AMD's Phil Rogers has unveiled his company's plans for the Fusion accelerated processing unit architecture, and if you thought it only went as far as laptops that can play games you might want to take a second look.
Taking to the stage to provide the keynote at the company's Fusion Developer Summit, corporate fellow Phil Rogers explained that Fusion is going to evolve over the next few years until it becomes an integral part of AMD's entire product offering.
"The first APUs from AMD dramatically increase processing performance while consuming less power," Rogers explained, "and now we are building upon that achievement with our next generation of products. Future innovations are intended to make the different processor cores more transparent to programmers. They can then seamlessly tap into the gigaflops of power-efficient performance available on the APU and design even faster, more visually stunning applications on a wide range of form factors."
Rogers explained that by 2014, AMD hopes to have completed full system integration for the Fusion architecture. While current APUs feature physical integration, with the CPU and GPU sharing the same silicon and a unified memory controller, he outlined an evolution strategy that will see the APU concept grow to take over the system.
The first step is what Rogers referred to as 'optimised platforms': the addition of C++ support in the general-purpose GPU compute offering to make it easier for programmers to leverage the power of massively parallel processing; user-mode scheduling; and bi-directional power management between the CPU and GPU, allowing the system to scale down one aspect when the other is loaded to improve battery life or boost performance.
This stage will be followed by 'architectural integration': a unified address space for CPU and GPU, including the ability for the GPU to harness pageable system memory via CPU pointers, and fully coherent memory between CPU and GPU.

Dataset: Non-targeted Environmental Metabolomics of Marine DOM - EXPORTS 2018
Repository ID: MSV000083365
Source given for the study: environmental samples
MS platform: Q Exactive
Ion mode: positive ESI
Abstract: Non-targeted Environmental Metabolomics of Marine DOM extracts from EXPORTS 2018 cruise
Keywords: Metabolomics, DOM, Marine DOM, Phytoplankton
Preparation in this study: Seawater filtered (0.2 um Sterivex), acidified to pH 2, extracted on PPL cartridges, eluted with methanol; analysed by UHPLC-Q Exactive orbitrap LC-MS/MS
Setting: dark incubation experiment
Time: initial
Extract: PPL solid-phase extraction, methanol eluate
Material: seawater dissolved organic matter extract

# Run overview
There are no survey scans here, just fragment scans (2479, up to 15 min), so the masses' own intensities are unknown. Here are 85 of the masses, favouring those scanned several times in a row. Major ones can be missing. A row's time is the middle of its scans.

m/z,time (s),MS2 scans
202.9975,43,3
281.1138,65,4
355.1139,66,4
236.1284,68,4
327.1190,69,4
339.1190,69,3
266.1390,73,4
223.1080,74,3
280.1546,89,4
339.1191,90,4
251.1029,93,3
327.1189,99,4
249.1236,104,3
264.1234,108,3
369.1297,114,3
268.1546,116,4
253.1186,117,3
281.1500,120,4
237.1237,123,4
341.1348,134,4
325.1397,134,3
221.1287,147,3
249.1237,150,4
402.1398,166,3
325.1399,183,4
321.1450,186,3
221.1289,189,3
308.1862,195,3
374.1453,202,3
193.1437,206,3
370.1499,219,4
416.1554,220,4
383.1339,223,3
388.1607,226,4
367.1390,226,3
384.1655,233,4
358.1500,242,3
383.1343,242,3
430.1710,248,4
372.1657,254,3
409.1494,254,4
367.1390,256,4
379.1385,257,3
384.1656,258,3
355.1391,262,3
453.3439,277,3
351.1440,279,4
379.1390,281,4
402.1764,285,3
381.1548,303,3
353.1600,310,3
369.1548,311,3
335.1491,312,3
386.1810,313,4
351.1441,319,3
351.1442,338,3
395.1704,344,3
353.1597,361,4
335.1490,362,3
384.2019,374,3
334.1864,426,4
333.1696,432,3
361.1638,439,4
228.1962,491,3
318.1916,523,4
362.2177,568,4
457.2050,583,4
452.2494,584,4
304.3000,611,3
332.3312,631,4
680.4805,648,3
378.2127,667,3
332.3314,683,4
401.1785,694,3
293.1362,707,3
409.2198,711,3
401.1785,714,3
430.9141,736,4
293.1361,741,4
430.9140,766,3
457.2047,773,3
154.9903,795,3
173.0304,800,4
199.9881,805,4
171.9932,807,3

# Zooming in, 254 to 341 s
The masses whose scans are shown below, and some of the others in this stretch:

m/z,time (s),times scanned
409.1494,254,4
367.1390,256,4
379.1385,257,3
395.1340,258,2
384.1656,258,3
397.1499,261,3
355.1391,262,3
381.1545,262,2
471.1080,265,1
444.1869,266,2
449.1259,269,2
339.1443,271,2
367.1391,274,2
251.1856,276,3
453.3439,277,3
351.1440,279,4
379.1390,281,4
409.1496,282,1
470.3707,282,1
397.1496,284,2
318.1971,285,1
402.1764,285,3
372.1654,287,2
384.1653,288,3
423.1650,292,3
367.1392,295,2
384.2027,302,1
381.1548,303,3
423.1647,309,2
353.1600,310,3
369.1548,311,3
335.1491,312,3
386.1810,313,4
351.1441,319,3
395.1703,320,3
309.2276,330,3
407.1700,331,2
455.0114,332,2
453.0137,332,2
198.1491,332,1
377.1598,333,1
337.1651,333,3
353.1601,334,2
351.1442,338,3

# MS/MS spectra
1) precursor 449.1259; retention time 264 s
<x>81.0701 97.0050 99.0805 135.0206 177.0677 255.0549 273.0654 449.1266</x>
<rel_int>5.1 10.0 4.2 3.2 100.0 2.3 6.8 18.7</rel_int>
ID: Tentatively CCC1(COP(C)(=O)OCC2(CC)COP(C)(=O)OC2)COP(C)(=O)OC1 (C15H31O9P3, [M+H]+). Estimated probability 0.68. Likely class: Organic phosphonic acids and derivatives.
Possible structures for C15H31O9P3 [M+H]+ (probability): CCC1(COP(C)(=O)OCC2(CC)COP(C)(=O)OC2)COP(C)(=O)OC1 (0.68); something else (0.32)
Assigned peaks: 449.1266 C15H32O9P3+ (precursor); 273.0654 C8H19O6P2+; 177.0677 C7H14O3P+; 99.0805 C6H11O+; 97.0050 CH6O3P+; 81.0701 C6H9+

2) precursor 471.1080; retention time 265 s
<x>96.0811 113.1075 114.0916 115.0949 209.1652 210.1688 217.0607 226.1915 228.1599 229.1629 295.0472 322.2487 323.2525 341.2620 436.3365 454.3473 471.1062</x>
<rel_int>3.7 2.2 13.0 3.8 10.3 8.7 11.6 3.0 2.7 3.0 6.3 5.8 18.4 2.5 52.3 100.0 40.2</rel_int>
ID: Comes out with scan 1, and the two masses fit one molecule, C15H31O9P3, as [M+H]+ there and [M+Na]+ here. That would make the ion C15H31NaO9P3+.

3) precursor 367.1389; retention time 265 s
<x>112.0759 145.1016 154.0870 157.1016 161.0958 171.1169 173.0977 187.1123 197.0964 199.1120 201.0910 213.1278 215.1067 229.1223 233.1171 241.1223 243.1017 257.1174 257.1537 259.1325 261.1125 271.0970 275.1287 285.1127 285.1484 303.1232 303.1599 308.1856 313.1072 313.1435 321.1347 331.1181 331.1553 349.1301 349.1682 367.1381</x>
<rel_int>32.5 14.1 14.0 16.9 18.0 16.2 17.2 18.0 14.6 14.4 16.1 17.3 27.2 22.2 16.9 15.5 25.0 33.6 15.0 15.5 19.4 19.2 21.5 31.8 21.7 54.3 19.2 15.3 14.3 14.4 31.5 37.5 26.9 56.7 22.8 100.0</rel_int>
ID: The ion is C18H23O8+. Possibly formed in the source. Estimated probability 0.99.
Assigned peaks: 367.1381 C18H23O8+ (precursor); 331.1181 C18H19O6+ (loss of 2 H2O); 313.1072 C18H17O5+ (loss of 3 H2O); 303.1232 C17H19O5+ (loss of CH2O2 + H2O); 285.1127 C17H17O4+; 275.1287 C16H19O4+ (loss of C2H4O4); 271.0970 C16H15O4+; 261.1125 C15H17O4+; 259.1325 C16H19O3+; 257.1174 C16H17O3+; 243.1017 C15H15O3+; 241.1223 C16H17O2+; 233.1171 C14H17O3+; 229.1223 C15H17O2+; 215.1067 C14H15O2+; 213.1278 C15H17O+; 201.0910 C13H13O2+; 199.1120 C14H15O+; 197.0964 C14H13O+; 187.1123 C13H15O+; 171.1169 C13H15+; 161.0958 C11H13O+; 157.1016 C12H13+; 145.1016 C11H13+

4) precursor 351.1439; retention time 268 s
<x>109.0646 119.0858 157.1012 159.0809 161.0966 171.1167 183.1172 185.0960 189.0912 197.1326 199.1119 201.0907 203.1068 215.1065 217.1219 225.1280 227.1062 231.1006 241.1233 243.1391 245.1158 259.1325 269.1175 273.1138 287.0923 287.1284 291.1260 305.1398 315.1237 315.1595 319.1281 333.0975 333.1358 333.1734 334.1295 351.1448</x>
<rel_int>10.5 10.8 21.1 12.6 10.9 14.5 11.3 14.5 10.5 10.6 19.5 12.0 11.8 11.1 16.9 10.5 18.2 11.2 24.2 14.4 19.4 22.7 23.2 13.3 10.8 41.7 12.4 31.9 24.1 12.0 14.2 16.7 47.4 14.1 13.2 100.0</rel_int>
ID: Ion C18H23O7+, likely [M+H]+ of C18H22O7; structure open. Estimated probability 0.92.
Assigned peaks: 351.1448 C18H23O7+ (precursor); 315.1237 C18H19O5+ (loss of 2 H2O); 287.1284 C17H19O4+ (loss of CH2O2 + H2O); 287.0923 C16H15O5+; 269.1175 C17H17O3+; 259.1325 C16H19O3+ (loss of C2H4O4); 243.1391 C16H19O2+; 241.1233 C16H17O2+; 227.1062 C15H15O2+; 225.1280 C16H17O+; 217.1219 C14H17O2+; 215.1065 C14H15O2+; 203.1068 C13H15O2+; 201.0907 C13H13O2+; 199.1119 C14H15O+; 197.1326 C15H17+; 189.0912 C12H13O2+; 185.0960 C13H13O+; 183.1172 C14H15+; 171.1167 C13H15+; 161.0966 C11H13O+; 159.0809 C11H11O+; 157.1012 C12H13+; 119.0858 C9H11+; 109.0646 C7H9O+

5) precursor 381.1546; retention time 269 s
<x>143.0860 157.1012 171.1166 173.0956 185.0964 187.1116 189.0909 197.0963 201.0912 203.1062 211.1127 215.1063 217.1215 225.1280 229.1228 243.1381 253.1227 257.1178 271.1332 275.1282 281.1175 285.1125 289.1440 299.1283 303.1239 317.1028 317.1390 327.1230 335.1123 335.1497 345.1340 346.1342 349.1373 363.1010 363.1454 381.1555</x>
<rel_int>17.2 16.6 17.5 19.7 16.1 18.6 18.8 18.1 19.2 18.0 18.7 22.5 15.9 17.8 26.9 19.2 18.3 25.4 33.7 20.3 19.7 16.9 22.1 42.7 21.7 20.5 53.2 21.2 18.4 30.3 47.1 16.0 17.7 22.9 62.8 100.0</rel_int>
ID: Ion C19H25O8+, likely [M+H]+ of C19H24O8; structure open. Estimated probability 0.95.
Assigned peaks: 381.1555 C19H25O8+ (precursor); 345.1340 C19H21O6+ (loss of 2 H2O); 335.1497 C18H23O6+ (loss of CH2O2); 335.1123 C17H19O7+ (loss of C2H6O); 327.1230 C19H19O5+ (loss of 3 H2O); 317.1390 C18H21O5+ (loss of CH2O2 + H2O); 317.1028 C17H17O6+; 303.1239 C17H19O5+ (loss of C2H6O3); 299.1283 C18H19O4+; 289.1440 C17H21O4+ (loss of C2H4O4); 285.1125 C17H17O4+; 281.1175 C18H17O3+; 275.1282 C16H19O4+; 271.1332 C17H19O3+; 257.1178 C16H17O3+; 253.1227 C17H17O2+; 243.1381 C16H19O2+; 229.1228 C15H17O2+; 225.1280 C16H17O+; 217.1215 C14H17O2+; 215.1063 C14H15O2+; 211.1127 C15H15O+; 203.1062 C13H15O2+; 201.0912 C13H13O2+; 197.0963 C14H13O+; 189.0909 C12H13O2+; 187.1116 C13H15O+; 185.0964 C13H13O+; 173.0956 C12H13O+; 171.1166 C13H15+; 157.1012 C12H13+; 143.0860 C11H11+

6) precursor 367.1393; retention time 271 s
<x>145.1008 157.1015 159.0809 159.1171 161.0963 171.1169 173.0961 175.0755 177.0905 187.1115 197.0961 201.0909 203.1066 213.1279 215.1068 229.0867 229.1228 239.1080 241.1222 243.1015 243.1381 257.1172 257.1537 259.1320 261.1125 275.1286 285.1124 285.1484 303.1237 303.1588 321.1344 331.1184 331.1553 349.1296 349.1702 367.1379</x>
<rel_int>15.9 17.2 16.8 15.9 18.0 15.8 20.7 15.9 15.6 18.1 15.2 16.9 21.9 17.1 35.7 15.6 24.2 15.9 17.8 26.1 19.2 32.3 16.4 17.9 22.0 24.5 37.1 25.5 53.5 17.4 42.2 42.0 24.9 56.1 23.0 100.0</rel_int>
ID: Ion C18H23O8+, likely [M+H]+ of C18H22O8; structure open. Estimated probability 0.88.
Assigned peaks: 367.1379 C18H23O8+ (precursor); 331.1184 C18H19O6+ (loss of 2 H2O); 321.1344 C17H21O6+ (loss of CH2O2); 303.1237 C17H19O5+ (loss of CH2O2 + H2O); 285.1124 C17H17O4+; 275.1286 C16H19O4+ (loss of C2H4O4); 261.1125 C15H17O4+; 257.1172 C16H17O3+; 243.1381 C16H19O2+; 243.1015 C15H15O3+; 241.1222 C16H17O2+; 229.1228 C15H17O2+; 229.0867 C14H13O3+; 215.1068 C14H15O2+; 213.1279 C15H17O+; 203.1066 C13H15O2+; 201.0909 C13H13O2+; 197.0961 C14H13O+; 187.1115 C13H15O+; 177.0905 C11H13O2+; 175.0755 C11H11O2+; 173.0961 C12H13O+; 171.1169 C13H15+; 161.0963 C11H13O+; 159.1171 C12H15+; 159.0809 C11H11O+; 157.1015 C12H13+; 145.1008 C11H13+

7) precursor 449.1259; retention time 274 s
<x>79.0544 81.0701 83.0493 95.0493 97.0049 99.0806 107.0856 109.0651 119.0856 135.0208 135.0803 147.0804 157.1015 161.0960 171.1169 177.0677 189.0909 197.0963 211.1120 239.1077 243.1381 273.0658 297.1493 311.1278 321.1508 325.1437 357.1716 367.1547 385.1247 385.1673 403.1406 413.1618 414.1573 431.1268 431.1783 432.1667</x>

That latter feature promises a major step forward for GPGPU computing: applications written to take advantage of the upcoming Fusion APU architecture improvements would be able to execute code on the GPU dealing with data held in system memory, and also execute code on the CPU dealing with data held in graphics memory, all without having to waste precious cycles moving between the two.
Finally, Rogers promised something he described as 'system integration', featuring GPU compute context switching, GPU graphics pre-emption, quality of service controls, and the ability to fuse together the APU and additional discrete GPUs into a single cohesive whole. It's a big shift forward for computing, and something AMD is hoping to develop by 2014.
It's hard to see the promises made in the keynote as anything other than a commitment from AMD to retake the server market from Intel: with the inclusion of direct C++ execution support on the GPU and a fully coherent memory addressing structure , AMD's APUs will potentially offer a massive performance boost for highly parallel tasks that rival Intel will be ill-equipped to match.
The move to C++ programmability on the GPU is, in particular, an important one: parallel-processing specialists such as Adapteva make much of their ability to run unmodified code, while GPGPU computing requires applications to be rewritten to take advantage of CUDA, OpenCL, or DirectCompute. By allowing largely unmodified C++ code to run directly on the GPU, AMD scores a major win over its rivals and all-but guarantees itself a place in future Top500 supercomputer rankings.
With the company looking to transition to the new architecture by 2014, the future looks bright for the underdog. If Fusion delivers on its promises, Intel would do well to watch its back in the high-performance computing and server markets.